Mass murders expose bias, stereotypes in media coverage

Where is the national outrage over inner-city slaughter?

Merdies Hayes | 10/8/2015, 12:22 a.m.
The murders in 1999 at Columbine High School in Colorado generally brought the heinous nature of mass killings into the ...

The murders in 1999 at Columbine High School in Colorado generally brought the heinous nature of mass killings into the American mainstream. There had been previous mass murders prior to that—perpetrated largely by young, so-called “disaffected” White teens and young adults—but now these horrific incidents are matched almost monthly by the strings of killings taking place in America’s inner cities.

The media has begun to adopt specific racial language about mass murder. Whether it be a lone gunman who in less than 20 minutes may slaughter multiple persons at a college, high school or grade school, or multiple gunmen who take 48 hours to kill a dozen or so persons in the inner-city between Friday and Sunday evening, reporters and commentators are more frequently attaching a biased view of the twisted minds hell-bent on bloodshed.

Texas biker shootout and ‘White thug life’

An example of the [speculative] racial bias in reporting about mass murders could be the coverage this summer of the “biker shoot-out” at a bar in Waco, Texas. Conversations confined to social media revealed frustration and anger at the way the incident was covered by professional news outlets and, specifically, how that coverage contrasted with the way such incidents are reported on when the people involved are Black. The biker shoot-out saw no extended conversation about gun control, mental illness, “White thug life” nor family breakdown. The latter typically comes up specifically when news media covers Black-on-Black homicides.

Some observers of the media suggest that the absence of any similar refrain in cases in which the suspected criminals are White is a sad reminder of how the idea of intraracial crime is almost exclusively—and unfairly—brought up when Black people are involved.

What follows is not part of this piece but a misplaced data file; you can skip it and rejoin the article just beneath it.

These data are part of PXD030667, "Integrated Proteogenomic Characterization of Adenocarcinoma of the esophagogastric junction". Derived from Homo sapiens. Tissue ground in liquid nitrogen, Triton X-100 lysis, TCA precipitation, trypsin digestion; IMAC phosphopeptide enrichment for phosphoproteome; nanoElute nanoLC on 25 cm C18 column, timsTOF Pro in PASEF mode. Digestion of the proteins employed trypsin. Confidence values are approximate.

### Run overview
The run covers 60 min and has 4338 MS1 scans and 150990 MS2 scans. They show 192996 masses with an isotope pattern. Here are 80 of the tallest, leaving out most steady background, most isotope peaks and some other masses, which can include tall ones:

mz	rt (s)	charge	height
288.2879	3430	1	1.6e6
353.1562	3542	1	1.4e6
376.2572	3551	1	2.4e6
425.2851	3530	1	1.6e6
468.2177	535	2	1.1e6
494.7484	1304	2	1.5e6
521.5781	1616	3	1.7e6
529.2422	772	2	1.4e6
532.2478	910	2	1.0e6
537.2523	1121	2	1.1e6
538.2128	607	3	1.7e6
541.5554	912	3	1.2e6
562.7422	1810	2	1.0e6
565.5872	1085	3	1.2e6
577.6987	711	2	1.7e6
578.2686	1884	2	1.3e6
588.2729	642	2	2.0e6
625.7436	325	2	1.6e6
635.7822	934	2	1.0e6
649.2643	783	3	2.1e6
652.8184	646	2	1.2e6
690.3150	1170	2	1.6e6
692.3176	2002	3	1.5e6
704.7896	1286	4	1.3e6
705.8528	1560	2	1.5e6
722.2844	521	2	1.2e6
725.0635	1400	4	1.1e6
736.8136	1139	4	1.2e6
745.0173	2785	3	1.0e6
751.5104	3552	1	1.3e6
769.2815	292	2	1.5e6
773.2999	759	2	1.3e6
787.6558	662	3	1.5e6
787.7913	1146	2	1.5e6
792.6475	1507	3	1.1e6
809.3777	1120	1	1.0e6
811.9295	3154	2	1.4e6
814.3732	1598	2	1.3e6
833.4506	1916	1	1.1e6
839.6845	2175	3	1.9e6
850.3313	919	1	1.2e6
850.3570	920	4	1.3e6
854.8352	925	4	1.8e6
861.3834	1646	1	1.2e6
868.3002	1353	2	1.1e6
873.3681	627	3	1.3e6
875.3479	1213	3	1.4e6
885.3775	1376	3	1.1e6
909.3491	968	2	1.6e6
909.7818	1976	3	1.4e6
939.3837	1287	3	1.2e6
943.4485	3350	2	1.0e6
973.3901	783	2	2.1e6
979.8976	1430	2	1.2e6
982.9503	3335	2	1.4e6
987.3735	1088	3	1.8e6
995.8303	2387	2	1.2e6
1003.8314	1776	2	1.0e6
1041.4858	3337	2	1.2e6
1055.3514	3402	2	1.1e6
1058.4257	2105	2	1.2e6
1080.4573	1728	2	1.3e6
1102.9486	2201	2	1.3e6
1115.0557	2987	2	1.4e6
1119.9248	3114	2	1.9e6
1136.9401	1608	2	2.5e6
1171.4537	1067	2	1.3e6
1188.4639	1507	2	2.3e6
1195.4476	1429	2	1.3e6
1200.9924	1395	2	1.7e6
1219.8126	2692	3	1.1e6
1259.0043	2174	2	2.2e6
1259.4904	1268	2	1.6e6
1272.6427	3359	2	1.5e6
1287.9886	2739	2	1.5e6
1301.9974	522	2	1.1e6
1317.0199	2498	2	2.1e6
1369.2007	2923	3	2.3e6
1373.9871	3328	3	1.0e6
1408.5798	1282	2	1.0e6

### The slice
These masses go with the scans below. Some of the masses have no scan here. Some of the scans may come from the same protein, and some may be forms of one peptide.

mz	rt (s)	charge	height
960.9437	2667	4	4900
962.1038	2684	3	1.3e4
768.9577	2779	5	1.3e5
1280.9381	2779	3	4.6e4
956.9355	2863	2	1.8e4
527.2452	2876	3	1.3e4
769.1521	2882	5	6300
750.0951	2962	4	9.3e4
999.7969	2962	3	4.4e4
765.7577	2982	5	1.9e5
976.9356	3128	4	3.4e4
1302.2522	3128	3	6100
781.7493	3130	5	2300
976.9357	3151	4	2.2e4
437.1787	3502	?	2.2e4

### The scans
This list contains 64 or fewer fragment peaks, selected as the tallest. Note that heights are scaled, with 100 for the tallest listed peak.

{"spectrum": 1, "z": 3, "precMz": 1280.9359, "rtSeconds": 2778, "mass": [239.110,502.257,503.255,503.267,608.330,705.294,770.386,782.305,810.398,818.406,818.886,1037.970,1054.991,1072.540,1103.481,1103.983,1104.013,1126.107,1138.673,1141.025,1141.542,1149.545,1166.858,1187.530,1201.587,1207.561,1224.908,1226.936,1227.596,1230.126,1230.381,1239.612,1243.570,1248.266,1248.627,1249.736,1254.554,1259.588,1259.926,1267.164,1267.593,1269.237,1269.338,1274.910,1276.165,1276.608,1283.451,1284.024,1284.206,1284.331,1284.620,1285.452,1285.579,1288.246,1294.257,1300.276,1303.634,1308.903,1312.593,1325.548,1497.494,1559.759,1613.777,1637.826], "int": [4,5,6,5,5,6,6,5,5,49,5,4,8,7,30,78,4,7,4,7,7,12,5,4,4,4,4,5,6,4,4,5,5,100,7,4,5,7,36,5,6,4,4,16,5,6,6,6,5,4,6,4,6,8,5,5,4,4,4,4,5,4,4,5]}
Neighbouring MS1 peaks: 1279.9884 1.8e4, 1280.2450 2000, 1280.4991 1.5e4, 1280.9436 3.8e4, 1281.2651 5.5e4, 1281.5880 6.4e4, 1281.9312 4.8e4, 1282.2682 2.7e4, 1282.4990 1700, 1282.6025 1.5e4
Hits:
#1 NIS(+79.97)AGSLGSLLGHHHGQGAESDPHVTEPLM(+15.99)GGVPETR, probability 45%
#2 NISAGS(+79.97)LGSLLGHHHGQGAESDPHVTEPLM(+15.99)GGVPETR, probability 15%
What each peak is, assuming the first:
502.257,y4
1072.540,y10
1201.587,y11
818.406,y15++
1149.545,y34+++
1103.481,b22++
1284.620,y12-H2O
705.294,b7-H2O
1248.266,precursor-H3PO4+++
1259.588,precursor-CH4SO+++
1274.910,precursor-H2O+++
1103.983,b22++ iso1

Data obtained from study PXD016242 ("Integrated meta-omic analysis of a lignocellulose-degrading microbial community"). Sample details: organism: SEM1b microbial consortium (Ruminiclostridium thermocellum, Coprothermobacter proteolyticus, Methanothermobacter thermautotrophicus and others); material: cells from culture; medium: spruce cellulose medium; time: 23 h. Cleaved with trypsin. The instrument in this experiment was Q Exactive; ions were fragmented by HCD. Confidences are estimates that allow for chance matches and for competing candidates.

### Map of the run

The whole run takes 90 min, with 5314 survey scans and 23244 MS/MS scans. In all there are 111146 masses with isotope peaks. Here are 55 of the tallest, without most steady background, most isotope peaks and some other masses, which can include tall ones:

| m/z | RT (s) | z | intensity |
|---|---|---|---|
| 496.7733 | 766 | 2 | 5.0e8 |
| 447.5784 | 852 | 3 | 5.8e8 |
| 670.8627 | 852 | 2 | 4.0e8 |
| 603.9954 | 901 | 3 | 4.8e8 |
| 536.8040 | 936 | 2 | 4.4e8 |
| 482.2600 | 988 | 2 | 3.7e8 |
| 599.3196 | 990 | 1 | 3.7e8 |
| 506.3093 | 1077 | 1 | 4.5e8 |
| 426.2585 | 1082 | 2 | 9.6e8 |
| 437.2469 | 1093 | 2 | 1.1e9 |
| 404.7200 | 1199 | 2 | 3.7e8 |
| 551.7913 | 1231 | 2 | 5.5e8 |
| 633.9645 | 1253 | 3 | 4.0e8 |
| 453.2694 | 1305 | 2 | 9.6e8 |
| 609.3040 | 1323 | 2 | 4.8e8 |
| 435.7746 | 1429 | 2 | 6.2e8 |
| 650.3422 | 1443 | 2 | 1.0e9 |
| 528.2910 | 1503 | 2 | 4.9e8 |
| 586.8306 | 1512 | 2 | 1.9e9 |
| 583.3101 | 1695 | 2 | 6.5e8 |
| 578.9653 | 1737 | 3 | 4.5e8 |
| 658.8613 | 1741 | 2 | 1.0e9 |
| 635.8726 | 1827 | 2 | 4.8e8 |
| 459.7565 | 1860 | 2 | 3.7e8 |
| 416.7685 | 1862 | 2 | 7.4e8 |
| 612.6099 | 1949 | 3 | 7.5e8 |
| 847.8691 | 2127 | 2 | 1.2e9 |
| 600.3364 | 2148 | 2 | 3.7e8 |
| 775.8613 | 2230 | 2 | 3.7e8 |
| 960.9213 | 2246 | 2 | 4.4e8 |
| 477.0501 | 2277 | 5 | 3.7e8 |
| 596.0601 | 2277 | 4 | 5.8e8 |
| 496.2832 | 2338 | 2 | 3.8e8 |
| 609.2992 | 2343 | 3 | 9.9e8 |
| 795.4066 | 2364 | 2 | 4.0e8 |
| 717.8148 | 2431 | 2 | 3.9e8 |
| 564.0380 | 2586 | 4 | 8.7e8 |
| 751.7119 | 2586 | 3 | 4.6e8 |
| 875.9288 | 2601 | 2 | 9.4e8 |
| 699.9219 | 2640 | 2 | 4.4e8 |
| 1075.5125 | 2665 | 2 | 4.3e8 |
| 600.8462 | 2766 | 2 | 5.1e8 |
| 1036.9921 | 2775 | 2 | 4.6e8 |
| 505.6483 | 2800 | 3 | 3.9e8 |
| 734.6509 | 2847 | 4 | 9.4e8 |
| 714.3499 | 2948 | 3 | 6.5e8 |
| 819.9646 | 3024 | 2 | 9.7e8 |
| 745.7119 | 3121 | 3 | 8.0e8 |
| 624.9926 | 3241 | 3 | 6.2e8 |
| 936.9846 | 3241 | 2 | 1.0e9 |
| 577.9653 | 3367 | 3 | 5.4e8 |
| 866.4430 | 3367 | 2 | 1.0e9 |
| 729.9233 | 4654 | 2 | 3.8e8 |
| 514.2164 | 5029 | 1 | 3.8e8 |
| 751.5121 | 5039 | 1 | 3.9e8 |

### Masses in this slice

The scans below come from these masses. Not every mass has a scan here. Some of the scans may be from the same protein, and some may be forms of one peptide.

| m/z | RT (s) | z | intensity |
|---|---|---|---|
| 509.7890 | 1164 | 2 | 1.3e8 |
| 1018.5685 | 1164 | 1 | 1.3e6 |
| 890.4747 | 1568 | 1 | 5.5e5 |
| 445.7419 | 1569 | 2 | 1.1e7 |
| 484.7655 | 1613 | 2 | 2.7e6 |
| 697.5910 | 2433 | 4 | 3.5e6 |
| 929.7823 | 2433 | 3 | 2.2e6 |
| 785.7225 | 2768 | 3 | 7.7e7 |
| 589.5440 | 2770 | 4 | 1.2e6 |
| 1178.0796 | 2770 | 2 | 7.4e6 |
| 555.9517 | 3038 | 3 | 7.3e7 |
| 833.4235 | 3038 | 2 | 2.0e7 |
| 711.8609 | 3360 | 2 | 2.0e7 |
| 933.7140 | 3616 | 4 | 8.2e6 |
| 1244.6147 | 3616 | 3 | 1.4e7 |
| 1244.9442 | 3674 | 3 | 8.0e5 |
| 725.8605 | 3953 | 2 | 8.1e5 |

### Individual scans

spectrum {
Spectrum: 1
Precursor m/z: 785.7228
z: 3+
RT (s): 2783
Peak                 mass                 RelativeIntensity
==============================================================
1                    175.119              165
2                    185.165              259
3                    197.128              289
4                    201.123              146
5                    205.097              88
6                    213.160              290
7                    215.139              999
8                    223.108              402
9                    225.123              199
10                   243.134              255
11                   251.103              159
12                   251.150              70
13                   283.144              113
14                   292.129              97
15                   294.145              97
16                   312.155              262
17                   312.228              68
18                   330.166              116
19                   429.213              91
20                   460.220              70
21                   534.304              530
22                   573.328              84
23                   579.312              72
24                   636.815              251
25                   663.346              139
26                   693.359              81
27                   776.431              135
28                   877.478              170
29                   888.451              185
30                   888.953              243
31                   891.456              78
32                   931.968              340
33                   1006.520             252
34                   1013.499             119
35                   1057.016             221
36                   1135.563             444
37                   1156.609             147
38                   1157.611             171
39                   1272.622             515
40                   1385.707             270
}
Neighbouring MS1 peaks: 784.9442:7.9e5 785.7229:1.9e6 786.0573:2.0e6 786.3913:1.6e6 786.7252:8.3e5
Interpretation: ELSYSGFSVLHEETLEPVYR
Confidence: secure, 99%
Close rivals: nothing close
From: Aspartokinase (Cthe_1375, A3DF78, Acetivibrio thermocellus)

Another line of commentary that has become somewhat predictable in media coverage of Black gang killings versus White mass murders has to do with a reported “Black pathology”—especially fatherlessness—to explain the kind of violence that, when it happens in a White community or is perpetrated by White person(s), is more or less an isolated crime versus an indictment of an entire racial group’s way of life. News outlets are opting with more frequency to run headlines that exhibit an air of disbelief at an alleged “small-town” White killer’s supposed actions, while relying on a [longstanding] bias and misinformation about the background of the Black “gangbangers” and/or “thugs” who seemingly each week wreak havoc in some of the nation’s largest cities.

Bias in covering White suspects, Black victims

Some pertinent examples of a growing media racial bias in covering White suspects and Black victims may include a typical headline such as: “Ala. suspect brilliant, but social misfit” according to the Lubbock Avalanche-Journal in covering the story last year of Amy Bishop, a former college professor who eventually pleaded guilty to killing three colleagues and wounding three others at a faculty meeting in 2010. Last year, AL.com ran the headline “Montgomery’s latest homicide victim had history of narcotics abuse, tangles with the law” in covering the shooting death of a 25-year-old Black man in Alabama.